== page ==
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Growing Up Out Of Step Essay

1688 words - 7 pages

I have not always been as healthy and productive as I am today. In fact, over the past couple years I have worked tirelessly to overcome personal struggles with depression, anxiety, and other emotional hardships. I credit this success to my choice to live my life by principles of practical existentialism. My deep-rooted existential beliefs empower me daily to make positive decisions and maintain a level of productivity that I feel satisfied with. I find it desperately important that more of my friends and peers move towards this sort of lifestyle, but I also understand that it is an intimidating journey. Because of this arduous personal change, I am now a successful young professional, a ...view middle of the document...

I heard my peers talk about big ideas as a way of life, rather than as cerebral concepts taught in school. I learned about resistant culture - feminism, veganism, environmentalism, peaceful political anarchy. I learned to think more broadly about the way things are and the way I see things. I learned what it sounds like when someone is truly passionate, or when someone is talking tall to impress. But along with all of the positive things I learned in the punk community, those long nights also taught me some bad habits.
We drank and did drugs because young people sometimes drink and do drugs. The partying reflected the unspoken punk creedo – to never grow up, get serious, or “sell out”. It was a slurred and defiant “screw you” to everyone who contributed to the oppressive norm. Through all the fun years there was also a lot of frustration and sorrow, and experimentation quickly turned into escapism. I struggled with anxiety and depression like many sensitive, creative youth do. Looking back now, I realize that many of my peers were suffering the same way. People fell into our scene to escape some part of life that they couldn’t stand, big or small: family, school, dead-end jobs, social inequalities, political injustices. Partying and refusing to grow up was an easy out of the ongoing hopeless battle against all of the bad in the world.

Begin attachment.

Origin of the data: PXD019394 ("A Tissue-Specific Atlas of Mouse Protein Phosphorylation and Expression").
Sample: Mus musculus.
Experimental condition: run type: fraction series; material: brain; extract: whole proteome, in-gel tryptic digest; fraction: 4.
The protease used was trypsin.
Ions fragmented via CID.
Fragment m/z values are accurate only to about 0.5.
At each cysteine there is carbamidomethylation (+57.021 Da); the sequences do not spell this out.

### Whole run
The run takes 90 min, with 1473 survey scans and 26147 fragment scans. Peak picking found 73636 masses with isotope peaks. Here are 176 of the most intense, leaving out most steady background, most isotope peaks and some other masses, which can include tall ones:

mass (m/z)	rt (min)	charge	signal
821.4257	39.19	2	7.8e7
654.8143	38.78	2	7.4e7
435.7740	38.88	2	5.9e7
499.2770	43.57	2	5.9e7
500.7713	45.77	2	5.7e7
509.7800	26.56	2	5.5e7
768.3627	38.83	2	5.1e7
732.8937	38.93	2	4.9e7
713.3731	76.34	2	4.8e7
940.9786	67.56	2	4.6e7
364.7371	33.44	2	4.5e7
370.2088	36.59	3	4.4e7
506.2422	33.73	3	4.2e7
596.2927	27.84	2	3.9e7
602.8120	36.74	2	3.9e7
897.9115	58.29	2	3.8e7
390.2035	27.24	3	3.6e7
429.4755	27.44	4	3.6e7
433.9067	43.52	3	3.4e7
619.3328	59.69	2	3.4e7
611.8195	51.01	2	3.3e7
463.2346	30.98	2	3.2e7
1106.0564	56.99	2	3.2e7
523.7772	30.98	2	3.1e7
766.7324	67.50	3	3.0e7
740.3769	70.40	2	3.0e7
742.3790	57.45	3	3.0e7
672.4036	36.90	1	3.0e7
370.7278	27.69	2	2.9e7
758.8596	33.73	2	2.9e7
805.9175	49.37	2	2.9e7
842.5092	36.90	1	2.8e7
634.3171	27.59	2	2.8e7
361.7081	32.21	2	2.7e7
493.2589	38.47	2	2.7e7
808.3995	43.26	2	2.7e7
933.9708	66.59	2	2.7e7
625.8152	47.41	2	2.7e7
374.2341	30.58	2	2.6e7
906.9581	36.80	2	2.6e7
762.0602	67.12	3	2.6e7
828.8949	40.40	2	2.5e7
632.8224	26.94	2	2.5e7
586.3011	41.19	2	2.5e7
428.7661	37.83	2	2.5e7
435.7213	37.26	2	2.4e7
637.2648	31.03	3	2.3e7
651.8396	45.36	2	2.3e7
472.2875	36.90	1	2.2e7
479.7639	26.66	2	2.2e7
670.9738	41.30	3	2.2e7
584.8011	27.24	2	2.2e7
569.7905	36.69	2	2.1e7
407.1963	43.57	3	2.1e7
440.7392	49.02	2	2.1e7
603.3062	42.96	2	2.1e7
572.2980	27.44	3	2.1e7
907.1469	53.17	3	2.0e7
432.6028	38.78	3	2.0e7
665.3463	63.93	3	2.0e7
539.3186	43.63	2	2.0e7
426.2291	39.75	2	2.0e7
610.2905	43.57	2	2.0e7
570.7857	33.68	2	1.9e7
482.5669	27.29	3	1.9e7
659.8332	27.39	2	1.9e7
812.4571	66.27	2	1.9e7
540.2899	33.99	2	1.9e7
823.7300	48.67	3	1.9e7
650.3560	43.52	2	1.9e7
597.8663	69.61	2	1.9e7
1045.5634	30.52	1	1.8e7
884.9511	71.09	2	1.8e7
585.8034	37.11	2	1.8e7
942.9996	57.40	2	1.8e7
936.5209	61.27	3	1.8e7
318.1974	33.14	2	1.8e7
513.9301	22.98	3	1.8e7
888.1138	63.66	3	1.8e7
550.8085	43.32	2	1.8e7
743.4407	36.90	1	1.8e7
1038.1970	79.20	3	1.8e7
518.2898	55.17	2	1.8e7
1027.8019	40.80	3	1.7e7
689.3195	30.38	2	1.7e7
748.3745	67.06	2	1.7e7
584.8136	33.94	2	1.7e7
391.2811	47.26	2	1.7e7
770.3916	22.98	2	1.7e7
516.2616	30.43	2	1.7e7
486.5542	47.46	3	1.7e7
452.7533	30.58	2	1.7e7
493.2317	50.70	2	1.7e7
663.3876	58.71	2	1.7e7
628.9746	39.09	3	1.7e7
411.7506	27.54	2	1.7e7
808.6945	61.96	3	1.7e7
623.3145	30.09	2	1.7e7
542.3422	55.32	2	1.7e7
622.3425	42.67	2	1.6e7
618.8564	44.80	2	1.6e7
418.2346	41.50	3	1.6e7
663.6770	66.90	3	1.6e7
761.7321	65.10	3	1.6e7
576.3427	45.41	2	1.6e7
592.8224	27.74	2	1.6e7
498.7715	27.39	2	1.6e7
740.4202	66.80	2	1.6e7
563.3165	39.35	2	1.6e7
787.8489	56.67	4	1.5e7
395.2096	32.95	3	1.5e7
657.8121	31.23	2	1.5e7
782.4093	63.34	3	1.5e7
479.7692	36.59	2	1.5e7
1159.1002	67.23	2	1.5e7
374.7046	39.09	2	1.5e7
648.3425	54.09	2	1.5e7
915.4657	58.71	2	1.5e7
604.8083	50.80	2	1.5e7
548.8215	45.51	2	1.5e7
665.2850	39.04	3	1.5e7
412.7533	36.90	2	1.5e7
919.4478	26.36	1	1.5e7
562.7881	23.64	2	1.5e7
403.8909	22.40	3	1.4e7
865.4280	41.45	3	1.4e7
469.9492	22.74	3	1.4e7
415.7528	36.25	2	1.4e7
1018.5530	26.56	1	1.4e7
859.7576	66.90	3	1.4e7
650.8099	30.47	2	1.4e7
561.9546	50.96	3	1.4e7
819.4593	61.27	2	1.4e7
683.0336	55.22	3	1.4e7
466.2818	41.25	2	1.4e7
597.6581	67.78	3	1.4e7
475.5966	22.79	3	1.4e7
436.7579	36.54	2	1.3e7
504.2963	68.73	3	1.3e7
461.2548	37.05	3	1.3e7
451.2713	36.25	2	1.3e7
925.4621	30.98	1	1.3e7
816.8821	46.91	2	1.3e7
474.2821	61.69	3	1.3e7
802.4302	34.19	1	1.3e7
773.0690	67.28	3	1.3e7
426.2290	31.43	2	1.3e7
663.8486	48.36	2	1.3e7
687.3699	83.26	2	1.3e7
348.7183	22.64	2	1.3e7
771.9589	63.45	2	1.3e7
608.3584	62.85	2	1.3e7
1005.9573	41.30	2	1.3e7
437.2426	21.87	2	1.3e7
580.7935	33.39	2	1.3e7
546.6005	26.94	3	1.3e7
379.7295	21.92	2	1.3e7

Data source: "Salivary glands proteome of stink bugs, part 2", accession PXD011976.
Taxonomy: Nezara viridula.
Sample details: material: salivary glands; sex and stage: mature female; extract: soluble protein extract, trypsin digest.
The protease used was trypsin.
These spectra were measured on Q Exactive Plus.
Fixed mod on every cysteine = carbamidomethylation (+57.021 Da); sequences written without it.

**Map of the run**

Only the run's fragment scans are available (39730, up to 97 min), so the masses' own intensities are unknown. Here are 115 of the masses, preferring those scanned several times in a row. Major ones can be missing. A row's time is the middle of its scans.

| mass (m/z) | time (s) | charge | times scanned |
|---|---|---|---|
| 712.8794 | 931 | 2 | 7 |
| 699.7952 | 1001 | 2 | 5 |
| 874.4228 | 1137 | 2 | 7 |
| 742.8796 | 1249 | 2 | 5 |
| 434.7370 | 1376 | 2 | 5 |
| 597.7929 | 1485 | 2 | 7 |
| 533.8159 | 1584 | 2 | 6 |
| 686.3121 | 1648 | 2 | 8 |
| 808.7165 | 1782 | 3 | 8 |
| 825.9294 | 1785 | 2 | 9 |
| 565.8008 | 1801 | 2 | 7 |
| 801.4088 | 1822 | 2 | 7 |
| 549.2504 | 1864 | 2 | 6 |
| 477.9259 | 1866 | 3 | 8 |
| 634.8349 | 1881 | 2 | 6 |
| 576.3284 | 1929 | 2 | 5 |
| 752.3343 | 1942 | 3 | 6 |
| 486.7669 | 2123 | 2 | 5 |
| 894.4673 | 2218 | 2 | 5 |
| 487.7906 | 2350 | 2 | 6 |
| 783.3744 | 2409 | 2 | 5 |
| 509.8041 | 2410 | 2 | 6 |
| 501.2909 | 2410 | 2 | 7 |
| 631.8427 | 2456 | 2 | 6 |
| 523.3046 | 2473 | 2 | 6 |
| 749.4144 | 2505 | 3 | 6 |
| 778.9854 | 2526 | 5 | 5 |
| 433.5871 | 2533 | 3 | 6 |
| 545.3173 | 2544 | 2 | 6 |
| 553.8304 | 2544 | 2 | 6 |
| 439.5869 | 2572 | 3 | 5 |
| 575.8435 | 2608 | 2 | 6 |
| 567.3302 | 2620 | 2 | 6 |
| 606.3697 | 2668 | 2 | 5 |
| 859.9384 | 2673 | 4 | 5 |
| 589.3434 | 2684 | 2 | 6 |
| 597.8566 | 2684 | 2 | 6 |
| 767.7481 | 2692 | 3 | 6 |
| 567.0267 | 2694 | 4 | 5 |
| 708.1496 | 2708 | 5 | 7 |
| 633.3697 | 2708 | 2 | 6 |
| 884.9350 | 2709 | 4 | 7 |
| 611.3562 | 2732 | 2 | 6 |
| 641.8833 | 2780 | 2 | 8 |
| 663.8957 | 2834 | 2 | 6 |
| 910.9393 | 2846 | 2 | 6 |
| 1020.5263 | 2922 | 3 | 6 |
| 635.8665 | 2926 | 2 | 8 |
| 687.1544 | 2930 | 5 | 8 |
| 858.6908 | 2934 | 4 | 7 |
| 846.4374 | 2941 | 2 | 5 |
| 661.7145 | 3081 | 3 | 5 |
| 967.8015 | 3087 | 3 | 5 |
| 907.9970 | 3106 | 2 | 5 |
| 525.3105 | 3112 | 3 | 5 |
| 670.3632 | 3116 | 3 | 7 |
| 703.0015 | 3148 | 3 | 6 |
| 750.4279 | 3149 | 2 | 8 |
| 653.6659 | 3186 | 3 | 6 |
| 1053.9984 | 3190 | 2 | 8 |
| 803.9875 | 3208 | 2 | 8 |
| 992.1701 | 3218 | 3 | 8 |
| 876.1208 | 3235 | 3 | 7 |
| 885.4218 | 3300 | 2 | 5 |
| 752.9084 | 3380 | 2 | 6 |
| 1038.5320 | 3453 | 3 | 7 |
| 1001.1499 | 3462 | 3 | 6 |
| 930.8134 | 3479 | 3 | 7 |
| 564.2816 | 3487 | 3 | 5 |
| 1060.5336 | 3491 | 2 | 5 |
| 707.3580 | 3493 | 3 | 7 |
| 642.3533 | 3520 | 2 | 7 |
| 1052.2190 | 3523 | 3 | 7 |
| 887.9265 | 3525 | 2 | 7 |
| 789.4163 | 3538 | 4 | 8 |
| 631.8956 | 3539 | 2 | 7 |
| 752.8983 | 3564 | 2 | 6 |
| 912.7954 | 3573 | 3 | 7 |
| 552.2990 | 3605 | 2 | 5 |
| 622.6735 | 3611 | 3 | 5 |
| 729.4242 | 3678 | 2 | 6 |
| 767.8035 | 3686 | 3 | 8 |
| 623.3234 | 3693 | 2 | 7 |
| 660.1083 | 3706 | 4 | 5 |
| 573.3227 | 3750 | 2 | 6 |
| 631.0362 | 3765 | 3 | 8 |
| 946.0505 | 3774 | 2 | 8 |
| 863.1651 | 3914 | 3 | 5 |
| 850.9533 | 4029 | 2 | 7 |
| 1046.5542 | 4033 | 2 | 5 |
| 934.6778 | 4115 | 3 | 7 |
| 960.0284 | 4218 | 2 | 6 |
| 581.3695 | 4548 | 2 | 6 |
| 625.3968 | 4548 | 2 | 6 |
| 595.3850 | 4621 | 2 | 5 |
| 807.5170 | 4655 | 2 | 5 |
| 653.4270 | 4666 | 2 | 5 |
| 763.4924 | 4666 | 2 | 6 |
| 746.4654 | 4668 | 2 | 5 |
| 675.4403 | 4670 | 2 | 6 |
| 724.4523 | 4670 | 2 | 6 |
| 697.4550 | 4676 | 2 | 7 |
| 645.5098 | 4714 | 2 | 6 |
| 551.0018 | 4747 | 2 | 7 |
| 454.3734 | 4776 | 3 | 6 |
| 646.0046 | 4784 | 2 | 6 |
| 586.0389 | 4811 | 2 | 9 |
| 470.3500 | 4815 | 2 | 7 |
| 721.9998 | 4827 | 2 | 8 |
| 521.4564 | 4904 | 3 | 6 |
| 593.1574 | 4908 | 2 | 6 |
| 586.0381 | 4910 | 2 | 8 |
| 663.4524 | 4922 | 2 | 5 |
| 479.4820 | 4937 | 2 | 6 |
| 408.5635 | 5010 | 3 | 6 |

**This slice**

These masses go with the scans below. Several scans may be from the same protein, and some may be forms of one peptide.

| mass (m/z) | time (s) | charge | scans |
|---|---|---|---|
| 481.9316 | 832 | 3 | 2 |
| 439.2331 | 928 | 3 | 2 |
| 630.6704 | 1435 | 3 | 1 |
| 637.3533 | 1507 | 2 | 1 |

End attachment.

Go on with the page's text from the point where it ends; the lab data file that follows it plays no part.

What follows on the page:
Then we began to lose friends. At this time it is too painful for me to quantify how many of my friends and peers have passed away in the past few years. One after another their disappearances shake me over and over again in a way that I don’t know that I’ll ever be able to accept or understand.
In the wake of watching so many appalling and meaningless young deaths, I felt miserable and out of control. I was unhappy with my own life, fed up with my friends’ lifestyles, and unsure of my overall purpose or direction. After some time I found bitter comfort in the school of existential beliefs, specifically in the concept of existential “authentic” living. In this premise, to live authentically is to proactively make choices that contribute to your ideal picture of yourself, in which you alone define your own purpose in life rather than falling back on preexisting social norms. In an authentic, genuine life you have the opportunity to be radically free from external bonds, so long as you are true to yourself- your wants, your needs, and your potential separate from how you measure up against anyone else’s criteria. Formal bodies of existential thought do take into consideration that there are some unchangeable facts of life (where you were born, your physical limitations, moral legal codes), but assert that outside of those restrictions we are completely and utterly free to designate our own meaning and course of life. However, one main condition of this freedom is the understanding that it is socially irresponsible and morally wrong to hinder another person’s ability to flourish or live authentically.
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